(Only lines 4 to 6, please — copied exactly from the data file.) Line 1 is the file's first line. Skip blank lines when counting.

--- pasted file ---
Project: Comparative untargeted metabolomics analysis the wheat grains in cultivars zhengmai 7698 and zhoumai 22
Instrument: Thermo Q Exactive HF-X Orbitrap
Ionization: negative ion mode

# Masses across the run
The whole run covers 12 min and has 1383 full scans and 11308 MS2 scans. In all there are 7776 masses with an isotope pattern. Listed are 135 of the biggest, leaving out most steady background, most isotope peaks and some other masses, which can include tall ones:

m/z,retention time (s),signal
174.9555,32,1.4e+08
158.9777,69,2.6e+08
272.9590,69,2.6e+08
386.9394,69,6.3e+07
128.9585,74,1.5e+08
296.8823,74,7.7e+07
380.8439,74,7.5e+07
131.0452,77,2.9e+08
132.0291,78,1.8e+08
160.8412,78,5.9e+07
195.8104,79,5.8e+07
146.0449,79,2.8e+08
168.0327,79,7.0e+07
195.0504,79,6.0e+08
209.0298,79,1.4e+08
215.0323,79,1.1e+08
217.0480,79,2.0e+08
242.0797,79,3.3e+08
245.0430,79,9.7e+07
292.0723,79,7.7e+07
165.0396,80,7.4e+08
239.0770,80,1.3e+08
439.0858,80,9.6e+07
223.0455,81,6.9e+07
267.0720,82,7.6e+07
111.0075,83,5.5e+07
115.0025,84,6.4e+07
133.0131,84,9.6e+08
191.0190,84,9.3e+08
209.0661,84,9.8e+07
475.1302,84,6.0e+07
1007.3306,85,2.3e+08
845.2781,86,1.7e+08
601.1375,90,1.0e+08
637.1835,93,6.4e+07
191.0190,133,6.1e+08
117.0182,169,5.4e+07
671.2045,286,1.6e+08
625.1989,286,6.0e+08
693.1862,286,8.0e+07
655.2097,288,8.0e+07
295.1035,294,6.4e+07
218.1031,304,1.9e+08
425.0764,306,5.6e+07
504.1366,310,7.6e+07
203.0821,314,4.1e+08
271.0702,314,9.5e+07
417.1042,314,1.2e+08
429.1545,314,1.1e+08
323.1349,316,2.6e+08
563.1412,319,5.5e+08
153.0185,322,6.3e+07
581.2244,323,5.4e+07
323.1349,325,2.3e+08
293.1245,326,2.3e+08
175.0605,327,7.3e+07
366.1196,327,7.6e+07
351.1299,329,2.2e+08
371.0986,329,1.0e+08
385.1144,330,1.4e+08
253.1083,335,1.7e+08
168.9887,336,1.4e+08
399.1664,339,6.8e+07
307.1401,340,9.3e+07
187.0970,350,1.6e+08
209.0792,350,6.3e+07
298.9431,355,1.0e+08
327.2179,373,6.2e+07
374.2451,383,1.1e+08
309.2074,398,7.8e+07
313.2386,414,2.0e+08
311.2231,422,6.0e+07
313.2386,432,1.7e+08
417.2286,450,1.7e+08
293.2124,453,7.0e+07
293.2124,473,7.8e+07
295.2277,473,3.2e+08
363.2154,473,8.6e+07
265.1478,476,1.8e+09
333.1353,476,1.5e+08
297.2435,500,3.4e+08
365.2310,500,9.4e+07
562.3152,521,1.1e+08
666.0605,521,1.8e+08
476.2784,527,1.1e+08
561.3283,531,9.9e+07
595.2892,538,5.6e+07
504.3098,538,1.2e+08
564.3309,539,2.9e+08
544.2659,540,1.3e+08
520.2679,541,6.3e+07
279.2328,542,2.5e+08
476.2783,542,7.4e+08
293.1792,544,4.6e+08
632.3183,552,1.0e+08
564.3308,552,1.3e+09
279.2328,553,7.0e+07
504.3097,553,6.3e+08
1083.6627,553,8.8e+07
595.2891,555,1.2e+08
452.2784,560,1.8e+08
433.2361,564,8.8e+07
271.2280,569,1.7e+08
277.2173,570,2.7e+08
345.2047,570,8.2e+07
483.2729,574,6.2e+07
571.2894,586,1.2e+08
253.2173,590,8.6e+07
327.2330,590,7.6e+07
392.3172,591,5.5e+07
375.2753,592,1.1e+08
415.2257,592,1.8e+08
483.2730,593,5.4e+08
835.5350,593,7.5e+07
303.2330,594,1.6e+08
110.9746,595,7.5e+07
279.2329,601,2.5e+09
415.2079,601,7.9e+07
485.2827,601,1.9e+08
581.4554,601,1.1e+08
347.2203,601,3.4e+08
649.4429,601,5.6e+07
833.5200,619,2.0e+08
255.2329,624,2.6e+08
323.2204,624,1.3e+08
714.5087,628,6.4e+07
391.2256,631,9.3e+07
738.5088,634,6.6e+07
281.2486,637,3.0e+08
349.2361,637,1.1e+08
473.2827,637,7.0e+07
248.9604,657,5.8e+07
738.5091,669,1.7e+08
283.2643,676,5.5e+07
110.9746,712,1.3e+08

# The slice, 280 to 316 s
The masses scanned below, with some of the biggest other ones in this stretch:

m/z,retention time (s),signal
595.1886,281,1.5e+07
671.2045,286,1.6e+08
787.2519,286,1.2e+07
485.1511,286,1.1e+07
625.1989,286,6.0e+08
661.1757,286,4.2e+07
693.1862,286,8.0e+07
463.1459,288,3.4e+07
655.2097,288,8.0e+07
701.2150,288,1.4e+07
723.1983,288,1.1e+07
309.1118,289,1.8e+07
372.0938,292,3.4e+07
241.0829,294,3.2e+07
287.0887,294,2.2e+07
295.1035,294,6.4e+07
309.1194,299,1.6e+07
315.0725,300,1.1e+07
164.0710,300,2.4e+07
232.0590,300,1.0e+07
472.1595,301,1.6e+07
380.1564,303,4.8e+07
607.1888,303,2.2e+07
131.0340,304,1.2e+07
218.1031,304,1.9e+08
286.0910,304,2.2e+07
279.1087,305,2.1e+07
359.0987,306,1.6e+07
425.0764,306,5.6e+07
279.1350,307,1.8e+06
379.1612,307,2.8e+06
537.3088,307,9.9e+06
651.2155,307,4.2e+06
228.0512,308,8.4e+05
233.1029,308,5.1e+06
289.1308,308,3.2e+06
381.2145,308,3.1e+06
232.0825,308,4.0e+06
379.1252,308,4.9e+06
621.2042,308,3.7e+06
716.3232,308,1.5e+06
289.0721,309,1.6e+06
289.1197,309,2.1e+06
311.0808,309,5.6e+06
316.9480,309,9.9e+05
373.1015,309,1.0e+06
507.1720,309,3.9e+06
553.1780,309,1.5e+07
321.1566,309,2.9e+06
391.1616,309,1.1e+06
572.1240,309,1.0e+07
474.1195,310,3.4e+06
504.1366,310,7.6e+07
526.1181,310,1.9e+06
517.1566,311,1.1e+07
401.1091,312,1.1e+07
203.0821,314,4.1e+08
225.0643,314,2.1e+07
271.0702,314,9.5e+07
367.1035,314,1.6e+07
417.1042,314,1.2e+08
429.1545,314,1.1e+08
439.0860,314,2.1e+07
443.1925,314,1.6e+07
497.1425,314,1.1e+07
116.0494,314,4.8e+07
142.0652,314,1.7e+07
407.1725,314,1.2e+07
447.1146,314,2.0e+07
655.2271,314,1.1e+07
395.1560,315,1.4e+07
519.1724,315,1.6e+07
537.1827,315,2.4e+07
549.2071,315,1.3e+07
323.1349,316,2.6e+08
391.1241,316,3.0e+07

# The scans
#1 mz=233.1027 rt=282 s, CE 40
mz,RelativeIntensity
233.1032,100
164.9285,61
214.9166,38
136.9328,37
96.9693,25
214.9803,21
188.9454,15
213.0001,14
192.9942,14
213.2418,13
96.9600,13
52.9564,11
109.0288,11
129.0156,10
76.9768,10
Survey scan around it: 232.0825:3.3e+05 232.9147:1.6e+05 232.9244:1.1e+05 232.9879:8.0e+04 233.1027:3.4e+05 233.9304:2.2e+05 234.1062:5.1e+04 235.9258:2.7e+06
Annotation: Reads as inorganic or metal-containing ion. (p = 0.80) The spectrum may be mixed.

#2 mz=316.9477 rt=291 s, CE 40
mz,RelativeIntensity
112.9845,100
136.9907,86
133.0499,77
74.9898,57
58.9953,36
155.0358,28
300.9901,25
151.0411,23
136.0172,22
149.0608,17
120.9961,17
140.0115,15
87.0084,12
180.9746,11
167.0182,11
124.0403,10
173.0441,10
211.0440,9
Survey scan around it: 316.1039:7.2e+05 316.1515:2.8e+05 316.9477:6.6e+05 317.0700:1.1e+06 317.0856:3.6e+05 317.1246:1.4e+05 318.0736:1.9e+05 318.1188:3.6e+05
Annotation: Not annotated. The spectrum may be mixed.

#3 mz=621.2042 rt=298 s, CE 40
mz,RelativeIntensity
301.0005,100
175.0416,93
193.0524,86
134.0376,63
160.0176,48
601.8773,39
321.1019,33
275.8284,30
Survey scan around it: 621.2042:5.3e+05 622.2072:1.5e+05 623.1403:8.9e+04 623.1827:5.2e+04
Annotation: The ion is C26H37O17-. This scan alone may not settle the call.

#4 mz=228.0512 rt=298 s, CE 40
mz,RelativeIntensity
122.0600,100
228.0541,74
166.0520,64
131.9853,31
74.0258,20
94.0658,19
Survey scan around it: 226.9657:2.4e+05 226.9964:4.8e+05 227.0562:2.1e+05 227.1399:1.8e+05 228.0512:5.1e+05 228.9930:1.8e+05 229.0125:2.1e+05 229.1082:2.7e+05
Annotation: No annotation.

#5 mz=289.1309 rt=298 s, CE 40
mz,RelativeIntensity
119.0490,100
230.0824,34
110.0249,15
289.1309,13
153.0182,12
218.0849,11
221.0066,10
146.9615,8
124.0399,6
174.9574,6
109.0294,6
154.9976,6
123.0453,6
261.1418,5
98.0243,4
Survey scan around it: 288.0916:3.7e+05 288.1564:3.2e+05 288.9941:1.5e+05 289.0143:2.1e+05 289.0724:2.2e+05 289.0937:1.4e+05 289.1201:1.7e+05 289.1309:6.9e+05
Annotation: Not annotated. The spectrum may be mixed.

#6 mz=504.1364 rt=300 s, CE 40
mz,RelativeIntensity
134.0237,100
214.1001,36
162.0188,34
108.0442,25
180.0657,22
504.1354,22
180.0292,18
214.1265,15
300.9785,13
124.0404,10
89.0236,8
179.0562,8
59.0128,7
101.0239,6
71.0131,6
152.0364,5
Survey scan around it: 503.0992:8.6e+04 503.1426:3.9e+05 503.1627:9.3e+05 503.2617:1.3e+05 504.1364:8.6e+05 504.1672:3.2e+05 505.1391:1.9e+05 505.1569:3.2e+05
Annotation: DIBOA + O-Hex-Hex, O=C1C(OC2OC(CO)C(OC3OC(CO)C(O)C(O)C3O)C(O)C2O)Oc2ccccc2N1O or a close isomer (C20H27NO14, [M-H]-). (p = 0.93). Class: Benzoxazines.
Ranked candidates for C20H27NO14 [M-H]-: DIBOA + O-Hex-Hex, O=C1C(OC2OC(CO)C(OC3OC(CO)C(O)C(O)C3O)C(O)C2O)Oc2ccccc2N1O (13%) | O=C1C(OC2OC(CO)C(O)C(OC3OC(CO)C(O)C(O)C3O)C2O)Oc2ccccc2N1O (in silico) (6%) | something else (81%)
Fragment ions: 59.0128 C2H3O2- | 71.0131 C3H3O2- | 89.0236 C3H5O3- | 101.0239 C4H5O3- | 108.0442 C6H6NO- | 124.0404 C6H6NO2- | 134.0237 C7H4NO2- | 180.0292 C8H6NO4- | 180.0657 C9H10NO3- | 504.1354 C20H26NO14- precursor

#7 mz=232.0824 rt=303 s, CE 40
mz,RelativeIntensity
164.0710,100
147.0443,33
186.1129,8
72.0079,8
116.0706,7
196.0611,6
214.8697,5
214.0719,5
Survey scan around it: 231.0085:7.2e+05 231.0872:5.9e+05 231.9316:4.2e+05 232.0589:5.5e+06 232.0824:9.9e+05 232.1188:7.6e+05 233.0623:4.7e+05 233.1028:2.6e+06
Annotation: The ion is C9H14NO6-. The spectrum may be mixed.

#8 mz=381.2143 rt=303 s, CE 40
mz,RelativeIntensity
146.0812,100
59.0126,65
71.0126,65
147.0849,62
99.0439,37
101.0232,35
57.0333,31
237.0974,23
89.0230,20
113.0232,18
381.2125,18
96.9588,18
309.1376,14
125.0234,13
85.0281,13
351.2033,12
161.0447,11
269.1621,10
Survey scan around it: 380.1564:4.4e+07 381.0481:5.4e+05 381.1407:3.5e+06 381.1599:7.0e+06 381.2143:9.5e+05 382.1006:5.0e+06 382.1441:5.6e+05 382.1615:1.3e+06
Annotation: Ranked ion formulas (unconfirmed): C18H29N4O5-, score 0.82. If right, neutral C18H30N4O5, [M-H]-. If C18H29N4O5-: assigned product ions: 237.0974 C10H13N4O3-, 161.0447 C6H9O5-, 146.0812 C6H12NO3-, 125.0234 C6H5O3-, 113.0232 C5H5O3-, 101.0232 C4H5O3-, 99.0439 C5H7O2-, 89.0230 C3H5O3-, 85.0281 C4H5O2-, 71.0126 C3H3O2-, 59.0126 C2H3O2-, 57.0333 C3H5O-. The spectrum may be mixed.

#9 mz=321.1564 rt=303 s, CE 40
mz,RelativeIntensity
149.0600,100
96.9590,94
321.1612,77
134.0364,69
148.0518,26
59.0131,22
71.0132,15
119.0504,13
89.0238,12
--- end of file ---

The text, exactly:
# Masses across the run
The whole run covers 12 min and has 1383 full scans and 11308 MS2 scans. In all there are 7776 masses with an isotope pattern. Listed are 135 of the biggest, leaving out most steady background, most isotope peaks and some other masses, which can include tall ones:

m/z,retention time (s),signal